Understanding the Problem. The first step in designing for accurate position measurement over big temperature ranges is to be clear about what is required. Obvious? Maybe, but there are plenty of engineers who still tell me “it has to be pretty accurate even when its fairly hot or quite cold – but not cost too much”. The main data requirements are:
- Max., typical & min. operating temperatures
- Max. & min. storage temperatures;
- Max. permissible error at the various operating temperatures.
In considering the technical solution to any requirement, there should be two realistic budgets – a cost budget and an error budget.
The Error Budget. The difference between actual and measured position will comprise several different errors. Together, this is referred to the error budget and typically comprises:-
- errors from the position sensor’s (less than perfect) measurement performance
- thermal drift in the sensor’s output
- mechanical effects from clearances in couplings or bearings, backlash in gears etc.
- thermal effects in the host mechanical structure – notably from differential thermal expansion.
Understanding Measurement Performance. In theory, all sensors have data-sheets that clearly state measurement performance. In practice, not so. Sensor manufacturers often use ‘specmanship’ to promote the strengths of their products and hide the weaknesses. So, let’s clarify the main parameters relating to a position sensor’s measurement performance:-
- Accuracy refers to its veracity or maximum deviation from actual position.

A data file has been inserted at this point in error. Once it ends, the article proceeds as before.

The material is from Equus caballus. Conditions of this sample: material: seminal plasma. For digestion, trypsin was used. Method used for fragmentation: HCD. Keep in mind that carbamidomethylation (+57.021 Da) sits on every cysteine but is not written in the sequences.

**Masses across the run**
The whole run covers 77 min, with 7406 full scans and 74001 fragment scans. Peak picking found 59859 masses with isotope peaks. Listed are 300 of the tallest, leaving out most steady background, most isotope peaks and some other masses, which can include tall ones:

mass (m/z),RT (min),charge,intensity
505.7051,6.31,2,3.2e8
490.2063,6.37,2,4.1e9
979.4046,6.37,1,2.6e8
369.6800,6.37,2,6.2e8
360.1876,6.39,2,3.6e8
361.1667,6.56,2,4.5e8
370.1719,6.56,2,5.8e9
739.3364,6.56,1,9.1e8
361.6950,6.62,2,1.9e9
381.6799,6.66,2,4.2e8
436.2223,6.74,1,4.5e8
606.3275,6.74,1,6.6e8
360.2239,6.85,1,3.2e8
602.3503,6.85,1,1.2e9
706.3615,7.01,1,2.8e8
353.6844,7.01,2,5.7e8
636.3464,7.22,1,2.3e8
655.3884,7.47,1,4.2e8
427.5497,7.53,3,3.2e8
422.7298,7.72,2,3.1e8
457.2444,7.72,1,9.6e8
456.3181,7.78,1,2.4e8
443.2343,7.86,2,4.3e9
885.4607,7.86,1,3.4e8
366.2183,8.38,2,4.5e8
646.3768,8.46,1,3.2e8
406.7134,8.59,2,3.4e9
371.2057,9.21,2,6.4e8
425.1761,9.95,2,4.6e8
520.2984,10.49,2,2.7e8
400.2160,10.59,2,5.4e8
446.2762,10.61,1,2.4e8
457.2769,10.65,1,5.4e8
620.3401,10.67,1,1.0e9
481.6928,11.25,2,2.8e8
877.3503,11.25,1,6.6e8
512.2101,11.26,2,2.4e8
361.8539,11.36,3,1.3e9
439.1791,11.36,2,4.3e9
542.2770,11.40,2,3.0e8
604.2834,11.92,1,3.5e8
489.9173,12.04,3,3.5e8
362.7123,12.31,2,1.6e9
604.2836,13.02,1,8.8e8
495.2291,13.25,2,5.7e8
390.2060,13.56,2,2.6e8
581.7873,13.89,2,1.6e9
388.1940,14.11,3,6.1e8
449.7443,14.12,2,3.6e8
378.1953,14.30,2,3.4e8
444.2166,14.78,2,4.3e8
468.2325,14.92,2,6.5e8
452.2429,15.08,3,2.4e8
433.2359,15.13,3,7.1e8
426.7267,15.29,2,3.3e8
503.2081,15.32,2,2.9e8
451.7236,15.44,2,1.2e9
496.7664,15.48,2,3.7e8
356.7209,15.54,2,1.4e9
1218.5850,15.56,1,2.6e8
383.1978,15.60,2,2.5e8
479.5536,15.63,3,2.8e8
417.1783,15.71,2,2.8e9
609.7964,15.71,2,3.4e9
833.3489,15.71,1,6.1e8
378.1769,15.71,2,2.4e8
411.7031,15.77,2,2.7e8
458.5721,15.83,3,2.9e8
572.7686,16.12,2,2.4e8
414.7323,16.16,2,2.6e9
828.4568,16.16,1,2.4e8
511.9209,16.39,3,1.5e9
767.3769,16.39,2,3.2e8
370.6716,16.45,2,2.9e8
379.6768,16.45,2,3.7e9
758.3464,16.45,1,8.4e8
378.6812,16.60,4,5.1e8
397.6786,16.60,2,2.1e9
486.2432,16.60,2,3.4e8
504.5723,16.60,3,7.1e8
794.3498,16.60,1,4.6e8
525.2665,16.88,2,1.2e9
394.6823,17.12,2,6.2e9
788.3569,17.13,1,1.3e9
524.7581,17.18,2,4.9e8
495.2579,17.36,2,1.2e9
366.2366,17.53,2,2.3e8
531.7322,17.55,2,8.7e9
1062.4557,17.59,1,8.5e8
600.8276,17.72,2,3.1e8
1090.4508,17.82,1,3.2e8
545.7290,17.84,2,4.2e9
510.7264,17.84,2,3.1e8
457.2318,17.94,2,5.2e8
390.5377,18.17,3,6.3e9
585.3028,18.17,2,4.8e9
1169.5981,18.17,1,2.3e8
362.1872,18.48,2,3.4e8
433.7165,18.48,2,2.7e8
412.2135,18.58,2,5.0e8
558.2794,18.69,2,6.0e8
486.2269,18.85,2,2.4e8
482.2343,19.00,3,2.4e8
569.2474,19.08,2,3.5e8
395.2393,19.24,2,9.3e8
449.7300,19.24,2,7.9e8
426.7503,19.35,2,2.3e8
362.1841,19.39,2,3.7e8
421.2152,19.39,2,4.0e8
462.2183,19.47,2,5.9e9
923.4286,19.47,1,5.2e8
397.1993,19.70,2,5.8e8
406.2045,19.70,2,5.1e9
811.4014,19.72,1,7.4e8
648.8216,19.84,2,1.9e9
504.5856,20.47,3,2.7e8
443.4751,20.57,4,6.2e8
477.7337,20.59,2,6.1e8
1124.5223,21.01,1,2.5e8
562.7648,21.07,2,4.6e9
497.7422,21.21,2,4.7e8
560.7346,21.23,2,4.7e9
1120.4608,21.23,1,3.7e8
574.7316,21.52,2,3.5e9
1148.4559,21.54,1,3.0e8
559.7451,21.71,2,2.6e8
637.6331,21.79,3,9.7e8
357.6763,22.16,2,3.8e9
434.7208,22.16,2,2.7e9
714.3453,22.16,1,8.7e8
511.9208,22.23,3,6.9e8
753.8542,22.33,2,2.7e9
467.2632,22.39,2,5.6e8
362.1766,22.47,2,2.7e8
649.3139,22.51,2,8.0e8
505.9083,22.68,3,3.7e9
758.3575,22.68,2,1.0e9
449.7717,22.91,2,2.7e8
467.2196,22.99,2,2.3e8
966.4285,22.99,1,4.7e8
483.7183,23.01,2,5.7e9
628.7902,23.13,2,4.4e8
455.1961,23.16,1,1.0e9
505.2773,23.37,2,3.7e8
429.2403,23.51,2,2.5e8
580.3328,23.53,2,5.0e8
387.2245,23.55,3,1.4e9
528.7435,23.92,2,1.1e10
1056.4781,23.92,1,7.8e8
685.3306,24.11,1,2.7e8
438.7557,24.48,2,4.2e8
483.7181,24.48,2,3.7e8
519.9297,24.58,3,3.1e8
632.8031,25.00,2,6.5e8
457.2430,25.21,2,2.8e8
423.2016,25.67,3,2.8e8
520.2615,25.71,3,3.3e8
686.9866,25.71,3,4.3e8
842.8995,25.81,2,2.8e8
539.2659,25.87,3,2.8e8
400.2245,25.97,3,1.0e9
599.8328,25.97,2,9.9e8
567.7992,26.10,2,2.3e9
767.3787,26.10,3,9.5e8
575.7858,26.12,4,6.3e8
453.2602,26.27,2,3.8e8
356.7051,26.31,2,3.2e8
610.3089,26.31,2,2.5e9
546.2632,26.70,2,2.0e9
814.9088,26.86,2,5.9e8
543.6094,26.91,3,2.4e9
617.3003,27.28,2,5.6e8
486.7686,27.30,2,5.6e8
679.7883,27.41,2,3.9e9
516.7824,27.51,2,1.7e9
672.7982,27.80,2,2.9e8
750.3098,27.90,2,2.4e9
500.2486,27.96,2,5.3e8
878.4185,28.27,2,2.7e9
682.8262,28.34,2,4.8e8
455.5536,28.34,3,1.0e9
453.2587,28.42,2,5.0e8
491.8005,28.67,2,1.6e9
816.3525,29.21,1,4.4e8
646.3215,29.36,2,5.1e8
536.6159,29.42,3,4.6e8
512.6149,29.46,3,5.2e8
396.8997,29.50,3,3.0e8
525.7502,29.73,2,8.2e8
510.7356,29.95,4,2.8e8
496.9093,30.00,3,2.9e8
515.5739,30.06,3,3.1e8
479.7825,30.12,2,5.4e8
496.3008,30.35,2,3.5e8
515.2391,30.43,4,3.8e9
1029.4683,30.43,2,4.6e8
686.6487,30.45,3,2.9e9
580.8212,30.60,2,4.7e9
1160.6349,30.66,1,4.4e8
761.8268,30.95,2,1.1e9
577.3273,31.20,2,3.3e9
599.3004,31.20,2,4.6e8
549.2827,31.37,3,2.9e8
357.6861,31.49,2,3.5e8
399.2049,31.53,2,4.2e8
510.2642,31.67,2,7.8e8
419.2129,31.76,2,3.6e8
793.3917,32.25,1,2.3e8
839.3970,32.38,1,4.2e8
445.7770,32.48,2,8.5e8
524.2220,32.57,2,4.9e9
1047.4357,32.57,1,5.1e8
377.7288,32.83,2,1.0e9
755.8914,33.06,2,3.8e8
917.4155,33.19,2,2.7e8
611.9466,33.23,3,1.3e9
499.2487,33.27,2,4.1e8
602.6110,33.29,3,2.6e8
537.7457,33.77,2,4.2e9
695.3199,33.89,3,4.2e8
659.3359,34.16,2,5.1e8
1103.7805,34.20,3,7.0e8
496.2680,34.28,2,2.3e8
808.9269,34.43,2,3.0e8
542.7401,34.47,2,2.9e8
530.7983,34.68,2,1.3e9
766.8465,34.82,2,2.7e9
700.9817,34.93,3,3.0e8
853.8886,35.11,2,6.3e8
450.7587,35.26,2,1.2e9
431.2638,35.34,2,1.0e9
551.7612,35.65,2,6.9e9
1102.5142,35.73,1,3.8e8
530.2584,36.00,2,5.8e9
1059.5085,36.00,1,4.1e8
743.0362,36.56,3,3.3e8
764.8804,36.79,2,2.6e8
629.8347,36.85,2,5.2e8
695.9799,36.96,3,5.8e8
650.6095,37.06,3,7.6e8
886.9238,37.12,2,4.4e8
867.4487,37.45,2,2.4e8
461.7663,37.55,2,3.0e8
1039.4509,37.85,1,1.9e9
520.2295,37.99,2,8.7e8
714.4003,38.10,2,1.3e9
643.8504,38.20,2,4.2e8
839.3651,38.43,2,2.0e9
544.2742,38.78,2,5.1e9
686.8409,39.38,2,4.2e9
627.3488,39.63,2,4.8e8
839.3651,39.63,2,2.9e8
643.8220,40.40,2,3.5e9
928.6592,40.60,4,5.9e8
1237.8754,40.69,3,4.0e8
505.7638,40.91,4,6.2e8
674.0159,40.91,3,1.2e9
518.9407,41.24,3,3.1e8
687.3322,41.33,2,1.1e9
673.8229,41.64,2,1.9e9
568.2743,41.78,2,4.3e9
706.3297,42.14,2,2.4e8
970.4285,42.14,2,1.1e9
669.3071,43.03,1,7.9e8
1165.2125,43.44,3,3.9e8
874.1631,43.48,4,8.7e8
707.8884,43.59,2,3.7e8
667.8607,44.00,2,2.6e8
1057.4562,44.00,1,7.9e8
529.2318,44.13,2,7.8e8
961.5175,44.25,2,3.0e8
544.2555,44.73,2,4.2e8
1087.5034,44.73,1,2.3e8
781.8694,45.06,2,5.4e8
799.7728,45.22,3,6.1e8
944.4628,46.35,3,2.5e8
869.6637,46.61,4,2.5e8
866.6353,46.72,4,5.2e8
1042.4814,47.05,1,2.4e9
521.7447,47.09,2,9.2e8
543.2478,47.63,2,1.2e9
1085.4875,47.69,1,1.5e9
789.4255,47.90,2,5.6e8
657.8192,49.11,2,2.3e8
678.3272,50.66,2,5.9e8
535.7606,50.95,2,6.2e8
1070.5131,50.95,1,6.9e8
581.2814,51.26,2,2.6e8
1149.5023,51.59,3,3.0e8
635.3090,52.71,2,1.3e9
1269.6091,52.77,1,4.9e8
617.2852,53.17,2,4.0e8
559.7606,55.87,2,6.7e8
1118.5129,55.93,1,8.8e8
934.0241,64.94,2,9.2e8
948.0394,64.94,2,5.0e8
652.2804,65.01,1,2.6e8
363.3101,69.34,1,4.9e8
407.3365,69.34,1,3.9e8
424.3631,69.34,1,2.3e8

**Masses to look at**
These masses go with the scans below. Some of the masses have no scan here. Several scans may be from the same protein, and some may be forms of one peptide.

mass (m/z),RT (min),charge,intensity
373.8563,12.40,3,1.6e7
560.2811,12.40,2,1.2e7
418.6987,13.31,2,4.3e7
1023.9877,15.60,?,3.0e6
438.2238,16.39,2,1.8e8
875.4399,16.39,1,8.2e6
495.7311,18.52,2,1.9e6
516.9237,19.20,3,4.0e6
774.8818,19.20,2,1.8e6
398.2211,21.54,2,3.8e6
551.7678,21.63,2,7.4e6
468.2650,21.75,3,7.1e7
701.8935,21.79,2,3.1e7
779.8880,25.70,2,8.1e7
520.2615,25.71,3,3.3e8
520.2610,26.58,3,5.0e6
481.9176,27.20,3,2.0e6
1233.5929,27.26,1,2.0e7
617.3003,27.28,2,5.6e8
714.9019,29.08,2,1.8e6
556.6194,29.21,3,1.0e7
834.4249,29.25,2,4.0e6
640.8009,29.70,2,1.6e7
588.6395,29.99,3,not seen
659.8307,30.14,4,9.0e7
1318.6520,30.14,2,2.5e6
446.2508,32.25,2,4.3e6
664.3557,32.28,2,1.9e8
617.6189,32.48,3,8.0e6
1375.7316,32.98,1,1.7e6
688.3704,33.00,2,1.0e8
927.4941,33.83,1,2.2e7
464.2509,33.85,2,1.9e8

- Resolution refers to the smallest change in position that it can measure.
- Repeatability (or Precision) refers to its degree of reproducibility.
- Linearity refers to how well its output over a range matches a straight line. In many instances, Linearity and Accuracy are the same if there is no offset.
If position is to be measured during motion then the dynamic errors due to the time difference between the sensor’s output and reality should be included.
A common mistake in angle sensors, which are specified in cpr or ppr (counts or pulses per rev), is the assumption that a 1000cpr sensor is accurate to 1/1000th of a rev. Read – and understand – the small print of the sensor’s data sheet. You may be unpleasantly surprised. If you simply buy the most accurate sensor that you can find, it’s likely that you will be paying over the odds. In many instances, resolution and repeatability are the key factors – not necessarily accuracy. This can make a huge difference to the price you will pay for a sensor.